Saturday, 14 May 2011

Dungeons: Every Adventurer's Nightmare.

Just a short posting to mention one of a DM's best assets in terms of environment - the dungeon.
Many a fledgling adventurer will recall his or her delve into the murky, cobweb-strewn coldness of their very first dungeon - and if you really pay attention, you'll even see that far away look in their eyes as they re-tell it.  No matter the outcome: good, bad or disastrous, they will remember it fondly.

In this posting I have included three dungeon layouts as used in several of my sessions over a period of time.  The trick to a good dungeon is an understandable (to you) map, that if seen by the players,won't necessarily make much sense to them.  Sneaky, maybe, but players are often swayed by the temptation to steal a peek at your maps - even when you are present.

A good dungeon should be balanced, challenging to the point of being lethal, yet rewarding to the right degree should the party succeed.  Don't use it as a slaughter house, otherwise your players will soon refuse to entertain accepting quests that require they go underground.  But conversely, do not make them so easy that they are left with a 'meh' attitude.

Even the most basic of dungeons, or to be more precise, crypts or barrows can be dangerous in the absence of monsters.  Cave-ins are always a present danger, and at least, equipment destroying and at worst, character killing.  So long as you maintain an element of suspense and danger, whilst hinting that there might be something or things lurking in the dark somewhere - even though you know full well there are none - and exploit that natural fear and suspicion.
Upon exiting said dungeon/crypt/barrow, your players will have had a very enjoyable time of it ... unless one or two decided to catch falling rocks with their heads.

The first dungeon layout is a basic, straight forward affair.  No real surprises.  A basic hub for evil to operate from and for the party to vanquish.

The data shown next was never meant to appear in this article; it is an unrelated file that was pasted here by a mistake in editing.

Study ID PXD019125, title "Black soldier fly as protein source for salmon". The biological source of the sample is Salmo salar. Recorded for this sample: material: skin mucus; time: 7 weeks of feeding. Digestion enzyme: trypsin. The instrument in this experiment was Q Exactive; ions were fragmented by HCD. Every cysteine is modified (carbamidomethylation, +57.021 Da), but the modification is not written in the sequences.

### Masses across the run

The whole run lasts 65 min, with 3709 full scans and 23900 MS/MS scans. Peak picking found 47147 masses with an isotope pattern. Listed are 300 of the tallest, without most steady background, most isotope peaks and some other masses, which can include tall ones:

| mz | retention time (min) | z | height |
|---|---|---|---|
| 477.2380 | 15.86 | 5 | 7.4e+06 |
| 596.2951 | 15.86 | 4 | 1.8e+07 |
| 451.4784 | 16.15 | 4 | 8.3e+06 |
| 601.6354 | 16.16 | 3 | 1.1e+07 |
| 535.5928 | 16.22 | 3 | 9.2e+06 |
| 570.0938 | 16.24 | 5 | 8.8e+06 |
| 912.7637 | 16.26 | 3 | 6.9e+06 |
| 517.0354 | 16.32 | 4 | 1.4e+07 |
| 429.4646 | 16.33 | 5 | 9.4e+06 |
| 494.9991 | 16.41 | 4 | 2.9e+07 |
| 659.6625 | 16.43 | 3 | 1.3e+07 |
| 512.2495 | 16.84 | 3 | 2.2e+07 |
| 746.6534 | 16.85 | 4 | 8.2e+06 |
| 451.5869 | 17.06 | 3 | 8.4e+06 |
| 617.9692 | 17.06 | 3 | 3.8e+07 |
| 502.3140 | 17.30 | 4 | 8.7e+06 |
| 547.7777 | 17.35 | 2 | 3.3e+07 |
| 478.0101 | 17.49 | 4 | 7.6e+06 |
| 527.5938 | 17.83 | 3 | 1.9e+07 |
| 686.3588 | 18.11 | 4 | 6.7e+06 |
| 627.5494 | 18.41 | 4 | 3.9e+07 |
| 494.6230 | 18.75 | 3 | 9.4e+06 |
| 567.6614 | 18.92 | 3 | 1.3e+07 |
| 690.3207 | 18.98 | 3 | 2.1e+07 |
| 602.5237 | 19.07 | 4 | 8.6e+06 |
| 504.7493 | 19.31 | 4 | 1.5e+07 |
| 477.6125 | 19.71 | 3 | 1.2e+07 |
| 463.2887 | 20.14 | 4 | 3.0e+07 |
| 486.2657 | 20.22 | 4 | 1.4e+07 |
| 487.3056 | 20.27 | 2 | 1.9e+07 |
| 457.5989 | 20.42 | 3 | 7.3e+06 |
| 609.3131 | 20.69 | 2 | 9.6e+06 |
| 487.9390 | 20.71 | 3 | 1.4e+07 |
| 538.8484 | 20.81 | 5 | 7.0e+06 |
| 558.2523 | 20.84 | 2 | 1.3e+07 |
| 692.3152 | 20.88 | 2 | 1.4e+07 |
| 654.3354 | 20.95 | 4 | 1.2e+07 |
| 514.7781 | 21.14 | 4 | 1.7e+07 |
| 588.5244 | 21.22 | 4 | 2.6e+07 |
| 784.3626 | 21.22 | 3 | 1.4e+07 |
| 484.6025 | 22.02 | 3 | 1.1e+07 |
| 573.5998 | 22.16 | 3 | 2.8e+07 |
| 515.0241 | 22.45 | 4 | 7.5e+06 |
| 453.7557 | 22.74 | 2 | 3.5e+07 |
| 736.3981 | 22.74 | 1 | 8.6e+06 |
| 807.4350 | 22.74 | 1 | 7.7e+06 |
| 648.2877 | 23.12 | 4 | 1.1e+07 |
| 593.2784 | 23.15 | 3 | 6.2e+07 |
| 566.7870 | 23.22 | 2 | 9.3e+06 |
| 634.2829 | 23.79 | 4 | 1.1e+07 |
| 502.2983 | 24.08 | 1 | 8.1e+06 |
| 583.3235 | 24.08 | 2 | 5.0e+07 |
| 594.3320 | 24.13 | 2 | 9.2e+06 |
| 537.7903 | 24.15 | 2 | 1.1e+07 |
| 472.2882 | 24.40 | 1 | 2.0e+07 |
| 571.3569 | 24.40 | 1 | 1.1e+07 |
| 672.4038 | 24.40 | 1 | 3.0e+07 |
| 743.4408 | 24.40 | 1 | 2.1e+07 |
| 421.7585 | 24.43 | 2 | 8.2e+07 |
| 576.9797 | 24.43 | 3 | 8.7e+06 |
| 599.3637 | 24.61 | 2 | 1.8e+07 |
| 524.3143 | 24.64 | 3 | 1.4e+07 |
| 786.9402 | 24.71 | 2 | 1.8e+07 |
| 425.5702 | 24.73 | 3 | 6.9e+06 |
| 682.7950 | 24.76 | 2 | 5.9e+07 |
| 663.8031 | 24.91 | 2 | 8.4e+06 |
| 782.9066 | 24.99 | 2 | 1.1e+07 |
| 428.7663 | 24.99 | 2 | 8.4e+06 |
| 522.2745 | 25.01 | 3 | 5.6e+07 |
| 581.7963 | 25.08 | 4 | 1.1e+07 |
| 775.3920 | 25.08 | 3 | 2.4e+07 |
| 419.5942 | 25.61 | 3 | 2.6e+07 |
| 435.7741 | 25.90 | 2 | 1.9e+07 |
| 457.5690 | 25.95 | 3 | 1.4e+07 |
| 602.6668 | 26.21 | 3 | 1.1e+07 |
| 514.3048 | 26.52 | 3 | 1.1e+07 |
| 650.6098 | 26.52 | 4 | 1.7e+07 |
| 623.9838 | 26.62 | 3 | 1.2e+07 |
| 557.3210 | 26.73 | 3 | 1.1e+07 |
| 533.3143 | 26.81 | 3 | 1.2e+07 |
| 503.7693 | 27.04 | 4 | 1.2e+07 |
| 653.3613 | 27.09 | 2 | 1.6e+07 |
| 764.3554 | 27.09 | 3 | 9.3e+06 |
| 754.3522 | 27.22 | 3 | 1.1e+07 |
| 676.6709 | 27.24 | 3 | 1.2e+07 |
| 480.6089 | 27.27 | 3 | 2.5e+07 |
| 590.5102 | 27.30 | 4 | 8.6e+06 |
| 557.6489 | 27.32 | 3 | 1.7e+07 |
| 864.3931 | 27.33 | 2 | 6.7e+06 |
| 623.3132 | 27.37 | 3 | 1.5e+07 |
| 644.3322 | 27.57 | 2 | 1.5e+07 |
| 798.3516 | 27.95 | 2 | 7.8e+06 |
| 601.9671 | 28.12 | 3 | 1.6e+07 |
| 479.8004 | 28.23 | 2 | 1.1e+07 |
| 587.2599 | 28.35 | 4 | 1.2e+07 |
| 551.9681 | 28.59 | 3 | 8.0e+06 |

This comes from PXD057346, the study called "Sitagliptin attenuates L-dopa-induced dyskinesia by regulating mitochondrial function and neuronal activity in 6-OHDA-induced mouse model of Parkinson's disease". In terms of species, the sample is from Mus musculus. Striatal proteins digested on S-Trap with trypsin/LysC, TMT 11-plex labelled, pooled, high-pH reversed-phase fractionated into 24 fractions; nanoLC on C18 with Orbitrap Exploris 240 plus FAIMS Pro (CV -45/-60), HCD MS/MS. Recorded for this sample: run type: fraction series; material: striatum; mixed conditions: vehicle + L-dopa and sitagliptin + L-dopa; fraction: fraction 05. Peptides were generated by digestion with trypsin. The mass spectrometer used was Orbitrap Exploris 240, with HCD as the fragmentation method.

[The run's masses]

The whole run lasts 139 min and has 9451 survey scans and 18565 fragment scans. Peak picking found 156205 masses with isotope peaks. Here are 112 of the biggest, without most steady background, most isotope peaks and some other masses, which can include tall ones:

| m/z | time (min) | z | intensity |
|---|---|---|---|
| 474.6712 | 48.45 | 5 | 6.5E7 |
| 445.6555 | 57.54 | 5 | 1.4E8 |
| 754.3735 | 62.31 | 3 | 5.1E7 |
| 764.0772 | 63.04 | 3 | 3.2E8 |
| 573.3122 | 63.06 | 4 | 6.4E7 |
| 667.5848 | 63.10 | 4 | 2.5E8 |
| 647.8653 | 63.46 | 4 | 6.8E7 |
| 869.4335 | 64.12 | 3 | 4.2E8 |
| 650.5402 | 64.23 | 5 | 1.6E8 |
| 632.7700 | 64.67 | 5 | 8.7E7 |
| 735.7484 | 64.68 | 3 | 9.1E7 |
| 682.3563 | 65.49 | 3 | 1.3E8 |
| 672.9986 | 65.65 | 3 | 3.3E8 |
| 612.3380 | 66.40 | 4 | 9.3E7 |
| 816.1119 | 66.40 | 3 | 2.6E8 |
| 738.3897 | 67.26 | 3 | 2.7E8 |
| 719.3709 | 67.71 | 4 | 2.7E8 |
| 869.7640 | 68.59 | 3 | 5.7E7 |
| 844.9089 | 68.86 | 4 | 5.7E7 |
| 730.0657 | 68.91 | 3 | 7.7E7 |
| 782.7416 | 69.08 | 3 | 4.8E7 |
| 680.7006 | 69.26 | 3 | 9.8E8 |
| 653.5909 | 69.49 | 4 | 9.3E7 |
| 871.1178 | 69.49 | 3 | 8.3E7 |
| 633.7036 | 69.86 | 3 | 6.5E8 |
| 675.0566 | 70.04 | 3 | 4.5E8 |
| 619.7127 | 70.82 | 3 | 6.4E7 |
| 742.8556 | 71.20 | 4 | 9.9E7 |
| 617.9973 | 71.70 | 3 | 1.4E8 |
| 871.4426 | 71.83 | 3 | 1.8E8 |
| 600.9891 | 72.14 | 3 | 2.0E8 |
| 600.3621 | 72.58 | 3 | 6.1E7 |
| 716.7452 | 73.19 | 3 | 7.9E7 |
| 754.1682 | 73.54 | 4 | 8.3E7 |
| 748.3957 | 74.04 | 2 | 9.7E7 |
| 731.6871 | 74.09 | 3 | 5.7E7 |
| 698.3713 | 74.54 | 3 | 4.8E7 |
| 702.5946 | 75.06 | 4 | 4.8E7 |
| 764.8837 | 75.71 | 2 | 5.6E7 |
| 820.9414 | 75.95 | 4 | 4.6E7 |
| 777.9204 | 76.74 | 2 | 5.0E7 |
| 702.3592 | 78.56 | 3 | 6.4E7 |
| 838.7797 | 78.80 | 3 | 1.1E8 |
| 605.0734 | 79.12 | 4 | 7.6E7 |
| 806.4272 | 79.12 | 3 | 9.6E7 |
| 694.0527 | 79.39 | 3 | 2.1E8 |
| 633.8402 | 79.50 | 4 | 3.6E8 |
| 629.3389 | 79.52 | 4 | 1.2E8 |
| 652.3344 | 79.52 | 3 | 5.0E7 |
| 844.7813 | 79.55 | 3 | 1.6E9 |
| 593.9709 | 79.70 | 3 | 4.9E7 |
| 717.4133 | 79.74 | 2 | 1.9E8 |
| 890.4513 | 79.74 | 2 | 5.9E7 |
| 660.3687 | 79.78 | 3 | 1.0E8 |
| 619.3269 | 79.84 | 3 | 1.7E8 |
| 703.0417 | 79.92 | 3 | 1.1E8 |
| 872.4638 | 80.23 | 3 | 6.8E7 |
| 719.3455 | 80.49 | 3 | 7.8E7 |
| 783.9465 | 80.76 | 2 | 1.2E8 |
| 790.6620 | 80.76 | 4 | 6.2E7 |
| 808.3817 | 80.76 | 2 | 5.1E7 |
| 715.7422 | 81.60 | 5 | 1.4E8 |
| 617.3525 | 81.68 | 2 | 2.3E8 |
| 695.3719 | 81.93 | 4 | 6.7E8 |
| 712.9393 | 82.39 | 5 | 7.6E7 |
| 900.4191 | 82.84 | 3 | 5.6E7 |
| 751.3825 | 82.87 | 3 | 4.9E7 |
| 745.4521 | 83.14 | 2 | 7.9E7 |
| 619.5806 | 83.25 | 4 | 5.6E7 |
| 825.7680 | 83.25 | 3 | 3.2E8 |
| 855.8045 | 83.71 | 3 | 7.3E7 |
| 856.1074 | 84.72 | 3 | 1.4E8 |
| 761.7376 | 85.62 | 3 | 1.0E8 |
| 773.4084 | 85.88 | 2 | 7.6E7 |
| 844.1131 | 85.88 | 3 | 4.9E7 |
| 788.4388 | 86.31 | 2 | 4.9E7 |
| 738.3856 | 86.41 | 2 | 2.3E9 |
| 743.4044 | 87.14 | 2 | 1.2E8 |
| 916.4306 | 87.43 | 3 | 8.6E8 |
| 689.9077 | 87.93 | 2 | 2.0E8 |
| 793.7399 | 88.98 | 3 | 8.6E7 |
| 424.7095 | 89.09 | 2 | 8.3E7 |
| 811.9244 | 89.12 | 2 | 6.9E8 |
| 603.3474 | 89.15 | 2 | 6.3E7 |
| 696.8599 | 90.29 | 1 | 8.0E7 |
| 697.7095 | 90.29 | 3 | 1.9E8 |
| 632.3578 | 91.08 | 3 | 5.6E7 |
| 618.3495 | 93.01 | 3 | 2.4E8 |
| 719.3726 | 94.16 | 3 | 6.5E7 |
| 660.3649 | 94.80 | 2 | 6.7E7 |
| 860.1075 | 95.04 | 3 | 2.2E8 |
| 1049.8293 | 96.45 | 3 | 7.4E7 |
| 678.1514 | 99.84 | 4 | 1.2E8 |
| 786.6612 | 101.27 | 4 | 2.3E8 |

Basic dungeon layout with gradual increasing
levels of difficulty.
Copyright © 2011 Mark Kelly. All Rights Reserved.

When creating any underground layout, treat it logically and with common sense.  I get so frustrated by dungeons that have cells with shut doors and a different creature living in each cell, with no apparent way in or out but the door.

Okay, not a problem if it's a bugbear, goblin or orc, but a giant spider?  For starters, how did it get in there, what has it been eating, and how could it open the cell door to go 'hunting' for food?
And why a ten-foot tall troll lives in a tiny cell goes beyond my comprehension?

So, make your dungeons logical, practical and above all sensibly populated.  If you must have orcs, goblins and other such monsters living in the same dungeon, which clearly has only one way in and one way out, make sure you script in a reason for this set up.  Is there an alliance between said mobs?  Is one mob keeping the other prisoner?  Are they at battle with one side having invaded the others territory?  Don't forget to leave clues as to activity, be it hunting, movement or battle.  Paint the picture and set the mood.

Next is a slightly more involved layout accessed from within a populated area - if memory serves me well, it was situated in a well guarded part of a city.  Here I have multiple levels of difficulty in terms of the terrain, shape and function.

I've posted two images of the same map.  Left hand map is a rough version, and right hand map is the revised, more complete final version.

Revised dungeon used much later in the campaign.
Copyright © 2011 Mark Kelly. All Rights Reserved.
Original dungeon in rough form.
Copyright © 2011 Mark Kelly. All Rights Reserved.

I do recall using the left hand map initially for several sessions, and at a later juncture revised the map to its resulting format on the right hand side, again using it for a number of on going sessions with the players revisiting these levels on numerous occasions.

Once you have a good dungeon/crypt/barrow layout never discard it after one use.  Make it a focal point for links for potential future sessions/adventures, or even a new campaign.  As you can see with the map on the right, it suggests further investigation on deeper, lower levels with the inclusion of sink holes, portals and doorways leading to other sections and places not yet drawn up.

Happy dungeon building!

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